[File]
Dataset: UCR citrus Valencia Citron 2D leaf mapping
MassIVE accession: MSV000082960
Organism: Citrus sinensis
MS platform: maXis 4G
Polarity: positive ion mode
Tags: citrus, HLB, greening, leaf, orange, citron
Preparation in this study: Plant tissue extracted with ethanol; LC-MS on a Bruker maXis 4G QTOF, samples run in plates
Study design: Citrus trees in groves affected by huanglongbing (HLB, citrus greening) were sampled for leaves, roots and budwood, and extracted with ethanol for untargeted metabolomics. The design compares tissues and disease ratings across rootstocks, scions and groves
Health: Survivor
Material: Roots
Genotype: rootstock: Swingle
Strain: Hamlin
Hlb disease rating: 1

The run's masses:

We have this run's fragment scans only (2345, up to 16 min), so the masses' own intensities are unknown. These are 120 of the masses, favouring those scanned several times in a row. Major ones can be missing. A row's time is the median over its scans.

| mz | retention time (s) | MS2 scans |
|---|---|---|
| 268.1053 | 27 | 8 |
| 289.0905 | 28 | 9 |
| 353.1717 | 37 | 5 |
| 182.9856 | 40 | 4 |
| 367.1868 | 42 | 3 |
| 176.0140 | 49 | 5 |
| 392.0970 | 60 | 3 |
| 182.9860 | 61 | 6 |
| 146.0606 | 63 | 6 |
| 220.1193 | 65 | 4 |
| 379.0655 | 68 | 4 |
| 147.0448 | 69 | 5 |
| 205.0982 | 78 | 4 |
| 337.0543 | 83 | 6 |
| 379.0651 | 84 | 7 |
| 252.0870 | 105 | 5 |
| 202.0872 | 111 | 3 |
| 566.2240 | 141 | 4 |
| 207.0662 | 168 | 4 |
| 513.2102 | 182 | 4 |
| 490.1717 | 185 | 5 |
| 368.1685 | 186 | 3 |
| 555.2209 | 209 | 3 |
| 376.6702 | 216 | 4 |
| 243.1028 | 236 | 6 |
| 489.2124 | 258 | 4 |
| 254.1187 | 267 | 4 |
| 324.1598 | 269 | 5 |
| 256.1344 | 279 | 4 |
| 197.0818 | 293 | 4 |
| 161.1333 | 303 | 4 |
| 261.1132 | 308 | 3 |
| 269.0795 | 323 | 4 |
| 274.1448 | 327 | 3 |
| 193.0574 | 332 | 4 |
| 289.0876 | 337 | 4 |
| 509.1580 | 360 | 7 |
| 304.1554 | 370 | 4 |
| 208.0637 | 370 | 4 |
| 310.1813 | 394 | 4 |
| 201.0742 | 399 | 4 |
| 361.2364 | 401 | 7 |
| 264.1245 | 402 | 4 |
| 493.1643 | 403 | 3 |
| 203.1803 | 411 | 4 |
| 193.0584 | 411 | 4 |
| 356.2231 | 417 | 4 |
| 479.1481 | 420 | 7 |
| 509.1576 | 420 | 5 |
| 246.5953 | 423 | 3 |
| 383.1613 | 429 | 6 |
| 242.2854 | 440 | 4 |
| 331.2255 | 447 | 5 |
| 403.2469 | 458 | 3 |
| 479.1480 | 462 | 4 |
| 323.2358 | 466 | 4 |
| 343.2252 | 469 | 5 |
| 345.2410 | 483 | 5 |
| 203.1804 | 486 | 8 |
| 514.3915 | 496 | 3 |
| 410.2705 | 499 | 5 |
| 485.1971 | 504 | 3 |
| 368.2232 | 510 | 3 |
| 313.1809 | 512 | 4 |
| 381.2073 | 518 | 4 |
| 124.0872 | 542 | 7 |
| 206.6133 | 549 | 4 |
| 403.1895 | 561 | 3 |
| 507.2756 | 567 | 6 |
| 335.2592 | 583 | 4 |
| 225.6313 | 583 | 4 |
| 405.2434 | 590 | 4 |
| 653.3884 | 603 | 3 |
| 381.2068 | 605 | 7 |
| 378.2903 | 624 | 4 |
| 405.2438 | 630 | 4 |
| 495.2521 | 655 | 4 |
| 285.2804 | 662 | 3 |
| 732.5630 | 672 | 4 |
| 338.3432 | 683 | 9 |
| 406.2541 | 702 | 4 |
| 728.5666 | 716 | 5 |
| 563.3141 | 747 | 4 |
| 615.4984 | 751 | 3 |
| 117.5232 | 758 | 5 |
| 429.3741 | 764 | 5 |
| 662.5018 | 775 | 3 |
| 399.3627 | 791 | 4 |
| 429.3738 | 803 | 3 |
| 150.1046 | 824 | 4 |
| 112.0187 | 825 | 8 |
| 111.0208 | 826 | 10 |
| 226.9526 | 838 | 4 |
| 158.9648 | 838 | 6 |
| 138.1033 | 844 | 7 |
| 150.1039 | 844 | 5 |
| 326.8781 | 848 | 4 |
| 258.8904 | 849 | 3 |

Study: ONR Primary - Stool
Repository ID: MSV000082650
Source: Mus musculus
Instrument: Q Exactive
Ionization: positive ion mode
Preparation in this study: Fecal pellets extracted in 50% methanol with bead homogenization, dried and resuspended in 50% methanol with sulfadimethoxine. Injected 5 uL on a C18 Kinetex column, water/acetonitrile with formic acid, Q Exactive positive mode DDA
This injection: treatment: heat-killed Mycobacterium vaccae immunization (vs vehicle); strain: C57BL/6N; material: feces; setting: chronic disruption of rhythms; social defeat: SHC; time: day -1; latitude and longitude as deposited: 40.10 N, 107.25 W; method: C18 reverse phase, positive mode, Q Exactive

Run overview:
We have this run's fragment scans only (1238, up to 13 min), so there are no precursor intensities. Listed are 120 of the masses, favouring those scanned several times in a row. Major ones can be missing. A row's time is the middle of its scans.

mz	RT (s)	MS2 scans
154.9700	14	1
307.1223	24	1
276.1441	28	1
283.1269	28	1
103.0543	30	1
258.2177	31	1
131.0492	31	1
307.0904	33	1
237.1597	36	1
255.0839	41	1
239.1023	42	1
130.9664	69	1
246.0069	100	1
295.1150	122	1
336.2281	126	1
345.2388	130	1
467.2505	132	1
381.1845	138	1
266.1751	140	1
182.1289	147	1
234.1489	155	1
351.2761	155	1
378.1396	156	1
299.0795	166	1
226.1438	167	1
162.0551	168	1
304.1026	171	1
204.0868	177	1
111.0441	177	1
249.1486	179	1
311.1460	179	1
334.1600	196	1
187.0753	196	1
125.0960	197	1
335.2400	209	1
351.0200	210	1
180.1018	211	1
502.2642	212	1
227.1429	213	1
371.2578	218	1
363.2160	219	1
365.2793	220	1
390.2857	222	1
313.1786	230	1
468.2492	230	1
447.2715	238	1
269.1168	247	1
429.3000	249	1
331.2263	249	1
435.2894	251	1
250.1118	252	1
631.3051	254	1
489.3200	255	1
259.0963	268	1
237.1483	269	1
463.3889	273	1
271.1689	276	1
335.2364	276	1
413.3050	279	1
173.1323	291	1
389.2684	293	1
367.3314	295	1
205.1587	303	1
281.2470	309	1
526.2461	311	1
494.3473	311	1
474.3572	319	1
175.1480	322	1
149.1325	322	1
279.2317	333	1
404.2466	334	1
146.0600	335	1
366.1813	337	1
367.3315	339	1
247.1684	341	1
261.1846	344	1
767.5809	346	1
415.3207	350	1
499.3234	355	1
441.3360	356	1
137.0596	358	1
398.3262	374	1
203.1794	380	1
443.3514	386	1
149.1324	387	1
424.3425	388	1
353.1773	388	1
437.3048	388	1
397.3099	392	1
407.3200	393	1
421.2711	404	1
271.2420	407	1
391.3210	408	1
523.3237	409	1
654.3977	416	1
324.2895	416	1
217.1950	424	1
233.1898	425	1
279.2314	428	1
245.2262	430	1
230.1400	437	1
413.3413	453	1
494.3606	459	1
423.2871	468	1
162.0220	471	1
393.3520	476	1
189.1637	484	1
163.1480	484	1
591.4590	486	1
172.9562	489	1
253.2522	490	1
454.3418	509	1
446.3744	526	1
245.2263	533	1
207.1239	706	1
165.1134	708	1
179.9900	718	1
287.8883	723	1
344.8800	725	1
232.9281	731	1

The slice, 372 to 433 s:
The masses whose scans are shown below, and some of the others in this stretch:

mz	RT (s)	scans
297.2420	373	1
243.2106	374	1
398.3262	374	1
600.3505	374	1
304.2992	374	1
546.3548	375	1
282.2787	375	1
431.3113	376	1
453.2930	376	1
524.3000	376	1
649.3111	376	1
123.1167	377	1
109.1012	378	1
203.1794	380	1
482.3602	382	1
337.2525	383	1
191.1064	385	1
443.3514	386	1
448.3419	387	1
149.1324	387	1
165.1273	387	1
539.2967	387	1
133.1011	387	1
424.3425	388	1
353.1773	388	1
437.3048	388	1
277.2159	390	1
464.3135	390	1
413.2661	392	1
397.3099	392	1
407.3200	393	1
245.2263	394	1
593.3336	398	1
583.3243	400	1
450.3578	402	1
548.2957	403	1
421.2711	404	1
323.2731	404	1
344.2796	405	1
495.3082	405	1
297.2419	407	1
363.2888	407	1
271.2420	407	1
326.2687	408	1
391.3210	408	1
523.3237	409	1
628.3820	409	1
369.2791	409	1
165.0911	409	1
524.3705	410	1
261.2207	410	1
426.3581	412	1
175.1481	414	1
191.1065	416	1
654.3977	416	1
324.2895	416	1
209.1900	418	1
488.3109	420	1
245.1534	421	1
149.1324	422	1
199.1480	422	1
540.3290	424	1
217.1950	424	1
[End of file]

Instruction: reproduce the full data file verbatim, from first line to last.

Dataset: UCR citrus Valencia Citron 2D leaf mapping
MassIVE accession: MSV000082960
Organism: Citrus sinensis
MS platform: maXis 4G
Polarity: positive ion mode
Tags: citrus, HLB, greening, leaf, orange, citron
Preparation in this study: Plant tissue extracted with ethanol; LC-MS on a Bruker maXis 4G QTOF, samples run in plates
Study design: Citrus trees in groves affected by huanglongbing (HLB, citrus greening) were sampled for leaves, roots and budwood, and extracted with ethanol for untargeted metabolomics. The design compares tissues and disease ratings across rootstocks, scions and groves
Health: Survivor
Material: Roots
Genotype: rootstock: Swingle
Strain: Hamlin
Hlb disease rating: 1

The run's masses:

We have this run's fragment scans only (2345, up to 16 min), so the masses' own intensities are unknown. These are 120 of the masses, favouring those scanned several times in a row. Major ones can be missing. A row's time is the median over its scans.

| mz | retention time (s) | MS2 scans |
|---|---|---|
| 268.1053 | 27 | 8 |
| 289.0905 | 28 | 9 |
| 353.1717 | 37 | 5 |
| 182.9856 | 40 | 4 |
| 367.1868 | 42 | 3 |
| 176.0140 | 49 | 5 |
| 392.0970 | 60 | 3 |
| 182.9860 | 61 | 6 |
| 146.0606 | 63 | 6 |
| 220.1193 | 65 | 4 |
| 379.0655 | 68 | 4 |
| 147.0448 | 69 | 5 |
| 205.0982 | 78 | 4 |
| 337.0543 | 83 | 6 |
| 379.0651 | 84 | 7 |
| 252.0870 | 105 | 5 |
| 202.0872 | 111 | 3 |
| 566.2240 | 141 | 4 |
| 207.0662 | 168 | 4 |
| 513.2102 | 182 | 4 |
| 490.1717 | 185 | 5 |
| 368.1685 | 186 | 3 |
| 555.2209 | 209 | 3 |
| 376.6702 | 216 | 4 |
| 243.1028 | 236 | 6 |
| 489.2124 | 258 | 4 |
| 254.1187 | 267 | 4 |
| 324.1598 | 269 | 5 |
| 256.1344 | 279 | 4 |
| 197.0818 | 293 | 4 |
| 161.1333 | 303 | 4 |
| 261.1132 | 308 | 3 |
| 269.0795 | 323 | 4 |
| 274.1448 | 327 | 3 |
| 193.0574 | 332 | 4 |
| 289.0876 | 337 | 4 |
| 509.1580 | 360 | 7 |
| 304.1554 | 370 | 4 |
| 208.0637 | 370 | 4 |
| 310.1813 | 394 | 4 |
| 201.0742 | 399 | 4 |
| 361.2364 | 401 | 7 |
| 264.1245 | 402 | 4 |
| 493.1643 | 403 | 3 |
| 203.1803 | 411 | 4 |
| 193.0584 | 411 | 4 |
| 356.2231 | 417 | 4 |
| 479.1481 | 420 | 7 |
| 509.1576 | 420 | 5 |
| 246.5953 | 423 | 3 |
| 383.1613 | 429 | 6 |
| 242.2854 | 440 | 4 |
| 331.2255 | 447 | 5 |
| 403.2469 | 458 | 3 |
| 479.1480 | 462 | 4 |
| 323.2358 | 466 | 4 |
| 343.2252 | 469 | 5 |
| 345.2410 | 483 | 5 |
| 203.1804 | 486 | 8 |
| 514.3915 | 496 | 3 |
| 410.2705 | 499 | 5 |
| 485.1971 | 504 | 3 |
| 368.2232 | 510 | 3 |
| 313.1809 | 512 | 4 |
| 381.2073 | 518 | 4 |
| 124.0872 | 542 | 7 |
| 206.6133 | 549 | 4 |
| 403.1895 | 561 | 3 |
| 507.2756 | 567 | 6 |
| 335.2592 | 583 | 4 |
| 225.6313 | 583 | 4 |
| 405.2434 | 590 | 4 |
| 653.3884 | 603 | 3 |
| 381.2068 | 605 | 7 |
| 378.2903 | 624 | 4 |
| 405.2438 | 630 | 4 |
| 495.2521 | 655 | 4 |
| 285.2804 | 662 | 3 |
| 732.5630 | 672 | 4 |
| 338.3432 | 683 | 9 |
| 406.2541 | 702 | 4 |
| 728.5666 | 716 | 5 |
| 563.3141 | 747 | 4 |
| 615.4984 | 751 | 3 |
| 117.5232 | 758 | 5 |
| 429.3741 | 764 | 5 |
| 662.5018 | 775 | 3 |
| 399.3627 | 791 | 4 |
| 429.3738 | 803 | 3 |
| 150.1046 | 824 | 4 |
| 112.0187 | 825 | 8 |
| 111.0208 | 826 | 10 |
| 226.9526 | 838 | 4 |
| 158.9648 | 838 | 6 |
| 138.1033 | 844 | 7 |
| 150.1039 | 844 | 5 |
| 326.8781 | 848 | 4 |
| 258.8904 | 849 | 3 |

Study: ONR Primary - Stool
Repository ID: MSV000082650
Source: Mus musculus
Instrument: Q Exactive
Ionization: positive ion mode
Preparation in this study: Fecal pellets extracted in 50% methanol with bead homogenization, dried and resuspended in 50% methanol with sulfadimethoxine. Injected 5 uL on a C18 Kinetex column, water/acetonitrile with formic acid, Q Exactive positive mode DDA
This injection: treatment: heat-killed Mycobacterium vaccae immunization (vs vehicle); strain: C57BL/6N; material: feces; setting: chronic disruption of rhythms; social defeat: SHC; time: day -1; latitude and longitude as deposited: 40.10 N, 107.25 W; method: C18 reverse phase, positive mode, Q Exactive

Run overview:
We have this run's fragment scans only (1238, up to 13 min), so there are no precursor intensities. Listed are 120 of the masses, favouring those scanned several times in a row. Major ones can be missing. A row's time is the middle of its scans.

mz	RT (s)	MS2 scans
154.9700	14	1
307.1223	24	1
276.1441	28	1
283.1269	28	1
103.0543	30	1
258.2177	31	1
131.0492	31	1
307.0904	33	1
237.1597	36	1
255.0839	41	1
239.1023	42	1
130.9664	69	1
246.0069	100	1
295.1150	122	1
336.2281	126	1
345.2388	130	1
467.2505	132	1
381.1845	138	1
266.1751	140	1
182.1289	147	1
234.1489	155	1
351.2761	155	1
378.1396	156	1
299.0795	166	1
226.1438	167	1
162.0551	168	1
304.1026	171	1
204.0868	177	1
111.0441	177	1
249.1486	179	1
311.1460	179	1
334.1600	196	1
187.0753	196	1
125.0960	197	1
335.2400	209	1
351.0200	210	1
180.1018	211	1
502.2642	212	1
227.1429	213	1
371.2578	218	1
363.2160	219	1
365.2793	220	1
390.2857	222	1
313.1786	230	1
468.2492	230	1
447.2715	238	1
269.1168	247	1
429.3000	249	1
331.2263	249	1
435.2894	251	1
250.1118	252	1
631.3051	254	1
489.3200	255	1
259.0963	268	1
237.1483	269	1
463.3889	273	1
271.1689	276	1
335.2364	276	1
413.3050	279	1
173.1323	291	1
389.2684	293	1
367.3314	295	1
205.1587	303	1
281.2470	309	1
526.2461	311	1
494.3473	311	1
474.3572	319	1
175.1480	322	1
149.1325	322	1
279.2317	333	1
404.2466	334	1
146.0600	335	1
366.1813	337	1
367.3315	339	1
247.1684	341	1
261.1846	344	1
767.5809	346	1
415.3207	350	1
499.3234	355	1
441.3360	356	1
137.0596	358	1
398.3262	374	1
203.1794	380	1
443.3514	386	1
149.1324	387	1
424.3425	388	1
353.1773	388	1
437.3048	388	1
397.3099	392	1
407.3200	393	1
421.2711	404	1
271.2420	407	1
391.3210	408	1
523.3237	409	1
654.3977	416	1
324.2895	416	1
217.1950	424	1
233.1898	425	1
279.2314	428	1
245.2262	430	1
230.1400	437	1
413.3413	453	1
494.3606	459	1
423.2871	468	1
162.0220	471	1
393.3520	476	1
189.1637	484	1
163.1480	484	1
591.4590	486	1
172.9562	489	1
253.2522	490	1
454.3418	509	1
446.3744	526	1
245.2263	533	1
207.1239	706	1
165.1134	708	1
179.9900	718	1
287.8883	723	1
344.8800	725	1
232.9281	731	1

The slice, 372 to 433 s:
The masses whose scans are shown below, and some of the others in this stretch:

mz	RT (s)	scans
297.2420	373	1
243.2106	374	1
398.3262	374	1
600.3505	374	1
304.2992	374	1
546.3548	375	1
282.2787	375	1
431.3113	376	1
453.2930	376	1
524.3000	376	1
649.3111	376	1
123.1167	377	1
109.1012	378	1
203.1794	380	1
482.3602	382	1
337.2525	383	1
191.1064	385	1
443.3514	386	1
448.3419	387	1
149.1324	387	1
165.1273	387	1
539.2967	387	1
133.1011	387	1
424.3425	388	1
353.1773	388	1
437.3048	388	1
277.2159	390	1
464.3135	390	1
413.2661	392	1
397.3099	392	1
407.3200	393	1
245.2263	394	1
593.3336	398	1
583.3243	400	1
450.3578	402	1
548.2957	403	1
421.2711	404	1
323.2731	404	1
344.2796	405	1
495.3082	405	1
297.2419	407	1
363.2888	407	1
271.2420	407	1
326.2687	408	1
391.3210	408	1
523.3237	409	1
628.3820	409	1
369.2791	409	1
165.0911	409	1
524.3705	410	1
261.2207	410	1
426.3581	412	1
175.1481	414	1
191.1065	416	1
654.3977	416	1
324.2895	416	1
209.1900	418	1
488.3109	420	1
245.1534	421	1
149.1324	422	1
199.1480	422	1
540.3290	424	1
217.1950	424	1